Global consulting firm Deloitte calls the new model “distributed by design.” Her research reveals that 77% of employees say they can be productive — or even more so — working from home (although most think they are productive about 58% of the time). “Employers should focus on improving the workforce experience by reducing mandatory meetings and email and focusing on culture and wellbeing,” says Alex Braier, managing director and US public sector leader for organizational strategy, design, and transformation at Deloitte.

Dell’s data also reflects improved working conditions, including less stress and better communication with colleagues. For example, more than half of organizations that establish a “mixed” business model—that is, incorporating a mixture of in-office and remote work into employee schedules—reported increased employee satisfaction and well-being.

Although many experienced managers aren’t comfortable with a distributed workplace because they feel they can manage people better when they can see them, Braier says that’s a myth. “The percentage of workers you can see at any one time is very small. Doing work with virtual collaboration tools can enable you to collect massive amounts of data, and you can do a much better job of understanding how work is actually done by mining that data.”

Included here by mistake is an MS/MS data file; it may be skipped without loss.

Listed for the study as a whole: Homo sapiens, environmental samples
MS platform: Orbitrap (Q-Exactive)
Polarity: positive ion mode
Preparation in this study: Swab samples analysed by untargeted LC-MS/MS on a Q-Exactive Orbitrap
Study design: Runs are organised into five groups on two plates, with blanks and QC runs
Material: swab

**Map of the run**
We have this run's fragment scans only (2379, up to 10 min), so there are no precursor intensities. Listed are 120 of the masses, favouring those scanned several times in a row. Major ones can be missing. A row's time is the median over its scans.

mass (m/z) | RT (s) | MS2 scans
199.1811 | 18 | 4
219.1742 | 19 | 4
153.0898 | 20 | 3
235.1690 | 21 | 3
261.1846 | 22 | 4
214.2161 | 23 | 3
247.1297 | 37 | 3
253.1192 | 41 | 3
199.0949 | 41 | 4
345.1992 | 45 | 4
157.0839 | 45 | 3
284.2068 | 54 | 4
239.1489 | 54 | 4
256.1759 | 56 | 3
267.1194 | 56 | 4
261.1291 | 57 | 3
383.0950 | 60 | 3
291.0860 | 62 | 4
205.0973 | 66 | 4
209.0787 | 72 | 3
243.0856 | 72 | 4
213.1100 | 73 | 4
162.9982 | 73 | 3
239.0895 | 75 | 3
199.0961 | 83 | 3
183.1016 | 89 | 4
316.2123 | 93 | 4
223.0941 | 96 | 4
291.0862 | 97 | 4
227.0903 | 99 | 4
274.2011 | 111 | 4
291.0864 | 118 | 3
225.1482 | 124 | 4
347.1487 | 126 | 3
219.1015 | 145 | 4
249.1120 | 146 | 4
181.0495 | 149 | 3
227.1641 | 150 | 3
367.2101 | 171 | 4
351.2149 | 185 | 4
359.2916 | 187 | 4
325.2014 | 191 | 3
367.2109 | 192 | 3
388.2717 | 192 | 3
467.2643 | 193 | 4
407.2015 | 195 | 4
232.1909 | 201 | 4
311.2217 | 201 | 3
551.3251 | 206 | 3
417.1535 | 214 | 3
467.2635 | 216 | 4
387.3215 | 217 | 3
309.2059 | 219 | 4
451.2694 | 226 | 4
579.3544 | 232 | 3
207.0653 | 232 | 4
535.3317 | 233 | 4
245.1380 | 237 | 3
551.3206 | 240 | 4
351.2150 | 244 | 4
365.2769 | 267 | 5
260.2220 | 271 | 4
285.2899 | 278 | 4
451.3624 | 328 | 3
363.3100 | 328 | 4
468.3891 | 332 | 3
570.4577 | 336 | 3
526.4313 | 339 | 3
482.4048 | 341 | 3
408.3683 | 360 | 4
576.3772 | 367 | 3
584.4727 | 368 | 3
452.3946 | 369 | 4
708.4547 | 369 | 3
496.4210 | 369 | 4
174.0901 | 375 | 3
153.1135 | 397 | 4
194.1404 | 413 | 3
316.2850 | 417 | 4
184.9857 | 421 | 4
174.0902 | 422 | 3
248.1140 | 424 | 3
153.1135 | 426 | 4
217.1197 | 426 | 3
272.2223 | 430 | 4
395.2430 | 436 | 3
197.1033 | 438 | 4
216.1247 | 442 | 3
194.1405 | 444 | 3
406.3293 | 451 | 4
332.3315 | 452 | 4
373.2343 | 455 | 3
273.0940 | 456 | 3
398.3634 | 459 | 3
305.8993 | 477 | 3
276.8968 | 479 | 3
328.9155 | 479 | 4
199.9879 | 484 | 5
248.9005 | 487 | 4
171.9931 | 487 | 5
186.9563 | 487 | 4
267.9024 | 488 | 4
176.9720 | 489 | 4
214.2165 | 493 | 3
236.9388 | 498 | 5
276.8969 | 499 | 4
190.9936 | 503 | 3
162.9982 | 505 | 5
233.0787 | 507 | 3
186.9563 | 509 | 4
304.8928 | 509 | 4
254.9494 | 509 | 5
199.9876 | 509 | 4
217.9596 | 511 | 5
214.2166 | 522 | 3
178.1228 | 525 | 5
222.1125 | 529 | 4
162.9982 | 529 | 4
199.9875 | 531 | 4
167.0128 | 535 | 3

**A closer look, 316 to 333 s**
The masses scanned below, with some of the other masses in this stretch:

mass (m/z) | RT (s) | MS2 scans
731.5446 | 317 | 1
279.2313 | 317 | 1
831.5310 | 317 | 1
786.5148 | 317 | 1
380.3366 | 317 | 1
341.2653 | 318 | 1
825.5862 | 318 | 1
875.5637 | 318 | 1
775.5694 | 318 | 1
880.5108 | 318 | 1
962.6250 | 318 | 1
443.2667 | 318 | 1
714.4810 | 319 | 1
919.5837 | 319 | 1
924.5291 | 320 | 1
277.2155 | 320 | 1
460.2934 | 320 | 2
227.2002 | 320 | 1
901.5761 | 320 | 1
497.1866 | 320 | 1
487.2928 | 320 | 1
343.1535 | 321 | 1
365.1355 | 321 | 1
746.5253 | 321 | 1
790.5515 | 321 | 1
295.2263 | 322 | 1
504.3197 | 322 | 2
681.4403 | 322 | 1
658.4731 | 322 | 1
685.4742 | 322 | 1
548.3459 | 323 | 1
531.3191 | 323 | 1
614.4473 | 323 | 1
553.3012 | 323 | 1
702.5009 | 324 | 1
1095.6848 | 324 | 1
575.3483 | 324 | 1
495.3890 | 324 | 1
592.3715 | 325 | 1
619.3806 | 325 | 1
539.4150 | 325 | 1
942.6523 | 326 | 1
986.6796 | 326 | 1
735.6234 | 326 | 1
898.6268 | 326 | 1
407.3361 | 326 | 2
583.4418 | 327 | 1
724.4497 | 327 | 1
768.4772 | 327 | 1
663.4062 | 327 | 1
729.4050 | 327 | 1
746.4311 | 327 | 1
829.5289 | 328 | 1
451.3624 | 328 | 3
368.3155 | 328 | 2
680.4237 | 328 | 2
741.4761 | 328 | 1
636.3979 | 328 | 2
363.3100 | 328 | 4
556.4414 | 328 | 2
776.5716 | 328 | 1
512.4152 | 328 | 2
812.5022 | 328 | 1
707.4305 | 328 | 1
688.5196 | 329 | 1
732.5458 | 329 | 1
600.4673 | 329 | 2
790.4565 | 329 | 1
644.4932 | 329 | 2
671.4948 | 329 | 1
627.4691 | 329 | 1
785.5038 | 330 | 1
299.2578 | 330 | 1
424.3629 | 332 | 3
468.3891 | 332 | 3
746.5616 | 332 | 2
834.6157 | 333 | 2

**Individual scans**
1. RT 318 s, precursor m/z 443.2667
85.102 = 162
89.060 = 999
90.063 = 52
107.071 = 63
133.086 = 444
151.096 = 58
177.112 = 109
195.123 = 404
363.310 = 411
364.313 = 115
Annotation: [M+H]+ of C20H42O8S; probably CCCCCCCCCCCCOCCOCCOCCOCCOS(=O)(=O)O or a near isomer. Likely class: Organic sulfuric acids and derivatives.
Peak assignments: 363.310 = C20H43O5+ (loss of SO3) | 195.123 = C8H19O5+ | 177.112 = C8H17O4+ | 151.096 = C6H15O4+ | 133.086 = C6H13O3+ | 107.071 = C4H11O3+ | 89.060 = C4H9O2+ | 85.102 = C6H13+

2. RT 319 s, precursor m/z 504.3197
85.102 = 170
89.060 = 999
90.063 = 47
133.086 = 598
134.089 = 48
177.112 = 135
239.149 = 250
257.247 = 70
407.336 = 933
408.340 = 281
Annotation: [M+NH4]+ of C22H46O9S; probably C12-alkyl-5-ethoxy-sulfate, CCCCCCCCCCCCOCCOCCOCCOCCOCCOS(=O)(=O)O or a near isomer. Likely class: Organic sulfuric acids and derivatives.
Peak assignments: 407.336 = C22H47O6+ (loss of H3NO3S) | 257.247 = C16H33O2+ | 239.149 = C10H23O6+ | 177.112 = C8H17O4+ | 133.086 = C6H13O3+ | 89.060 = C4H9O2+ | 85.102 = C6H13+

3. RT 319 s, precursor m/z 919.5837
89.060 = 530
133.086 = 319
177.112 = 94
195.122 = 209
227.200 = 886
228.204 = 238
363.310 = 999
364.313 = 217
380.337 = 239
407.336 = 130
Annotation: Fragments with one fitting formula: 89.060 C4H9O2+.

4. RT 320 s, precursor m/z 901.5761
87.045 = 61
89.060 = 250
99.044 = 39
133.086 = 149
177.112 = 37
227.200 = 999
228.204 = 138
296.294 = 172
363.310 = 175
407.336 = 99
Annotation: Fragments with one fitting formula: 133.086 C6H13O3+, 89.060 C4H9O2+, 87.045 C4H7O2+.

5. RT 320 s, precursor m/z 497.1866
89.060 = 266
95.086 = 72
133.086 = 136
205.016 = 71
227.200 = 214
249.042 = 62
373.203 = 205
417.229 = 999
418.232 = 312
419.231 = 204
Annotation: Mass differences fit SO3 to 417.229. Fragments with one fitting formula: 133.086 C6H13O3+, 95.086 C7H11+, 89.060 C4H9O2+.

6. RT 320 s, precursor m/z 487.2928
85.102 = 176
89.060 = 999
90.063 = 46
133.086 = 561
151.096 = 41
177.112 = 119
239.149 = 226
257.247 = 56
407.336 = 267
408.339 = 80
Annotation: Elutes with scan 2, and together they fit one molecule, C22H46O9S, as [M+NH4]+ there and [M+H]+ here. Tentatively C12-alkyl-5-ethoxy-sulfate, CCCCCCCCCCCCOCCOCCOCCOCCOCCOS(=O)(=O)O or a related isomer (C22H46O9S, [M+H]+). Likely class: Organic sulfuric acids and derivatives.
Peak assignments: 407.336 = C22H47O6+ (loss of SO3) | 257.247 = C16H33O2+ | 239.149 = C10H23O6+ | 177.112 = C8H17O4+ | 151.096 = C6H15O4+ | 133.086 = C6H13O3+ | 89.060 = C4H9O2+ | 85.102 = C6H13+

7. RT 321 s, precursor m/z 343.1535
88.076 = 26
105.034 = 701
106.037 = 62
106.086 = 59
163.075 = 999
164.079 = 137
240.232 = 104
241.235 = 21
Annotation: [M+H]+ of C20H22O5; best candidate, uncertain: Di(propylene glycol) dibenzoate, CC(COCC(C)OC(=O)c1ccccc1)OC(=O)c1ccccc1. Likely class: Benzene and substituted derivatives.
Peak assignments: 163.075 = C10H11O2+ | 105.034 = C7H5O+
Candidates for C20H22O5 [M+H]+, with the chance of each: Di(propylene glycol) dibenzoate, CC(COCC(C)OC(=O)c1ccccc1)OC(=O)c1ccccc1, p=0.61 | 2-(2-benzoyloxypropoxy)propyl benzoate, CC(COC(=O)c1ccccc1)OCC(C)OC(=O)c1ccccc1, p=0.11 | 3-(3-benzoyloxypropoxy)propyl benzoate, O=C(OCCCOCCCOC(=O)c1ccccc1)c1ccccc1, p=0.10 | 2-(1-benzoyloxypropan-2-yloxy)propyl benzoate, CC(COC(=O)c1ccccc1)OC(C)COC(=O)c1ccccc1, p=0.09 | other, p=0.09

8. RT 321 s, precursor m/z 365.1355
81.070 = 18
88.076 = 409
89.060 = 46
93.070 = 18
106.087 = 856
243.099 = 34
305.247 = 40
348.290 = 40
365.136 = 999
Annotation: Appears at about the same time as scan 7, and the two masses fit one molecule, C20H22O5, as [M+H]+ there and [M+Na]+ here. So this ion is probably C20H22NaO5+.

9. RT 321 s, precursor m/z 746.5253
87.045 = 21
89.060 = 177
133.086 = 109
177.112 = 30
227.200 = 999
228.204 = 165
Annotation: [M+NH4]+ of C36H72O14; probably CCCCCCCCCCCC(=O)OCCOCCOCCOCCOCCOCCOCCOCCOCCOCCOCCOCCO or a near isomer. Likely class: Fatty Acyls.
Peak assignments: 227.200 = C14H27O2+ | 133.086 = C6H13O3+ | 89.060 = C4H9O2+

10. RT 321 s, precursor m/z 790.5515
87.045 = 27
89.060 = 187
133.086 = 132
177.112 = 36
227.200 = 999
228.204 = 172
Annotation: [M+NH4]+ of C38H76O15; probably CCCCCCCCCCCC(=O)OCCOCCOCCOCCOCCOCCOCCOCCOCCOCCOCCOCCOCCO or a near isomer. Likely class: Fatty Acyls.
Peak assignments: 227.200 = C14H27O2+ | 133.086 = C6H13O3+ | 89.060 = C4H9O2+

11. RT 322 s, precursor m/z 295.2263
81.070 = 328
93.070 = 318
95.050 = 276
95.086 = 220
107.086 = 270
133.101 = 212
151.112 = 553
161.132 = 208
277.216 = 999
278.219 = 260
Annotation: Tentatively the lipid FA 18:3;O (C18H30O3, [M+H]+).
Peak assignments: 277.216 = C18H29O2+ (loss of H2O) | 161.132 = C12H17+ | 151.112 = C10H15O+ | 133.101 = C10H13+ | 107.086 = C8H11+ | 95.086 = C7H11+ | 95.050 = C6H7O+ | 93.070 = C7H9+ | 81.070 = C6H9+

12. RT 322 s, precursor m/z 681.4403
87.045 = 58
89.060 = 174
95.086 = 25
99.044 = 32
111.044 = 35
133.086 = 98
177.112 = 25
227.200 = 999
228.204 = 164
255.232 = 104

Managers in an organization can use metadata generated on collaboration platforms to see the general pattern of employees who collaborate and who are left out, who leads meetings and who attends them. They can track whether diverse groups and interests are represented across all relevant teams, promoting diversity, equity, and inclusion goals in their organization. Adhering to metadata, rather than tracking individual activity, keeps data mining anonymous, while allowing leaders to monitor the overall health of their distributed workforce.

Dell Black Friday – as for many retailers, the biggest sales day of the year – has always been a personal, high-pressure event, with “war rooms” set up around the world to monitor and interact with everyone’s performance and promotion, and hundreds of employees work over the course of a year. the hour. Gene Felch, Dell’s chief digital and chief information officer, says the pandemic has forced a major overhaul — moving all dashboards from central war rooms to individual screens for team members at home, and setting up alerts so they don’t miss key information or opportunities to take action if they withdraw.

The transformation was so successful that although the company could have considered a return at least partially to in-person service that was set up for 2021, it chose to continue the “epidemiological method”. That way, “people can stay home. They can have dinner with their families,” and still be effective, Felt says.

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This content was produced by Insights, the dedicated content arm of the MIT Technology Review. It was not written by the editorial staff of the MIT Technology Review.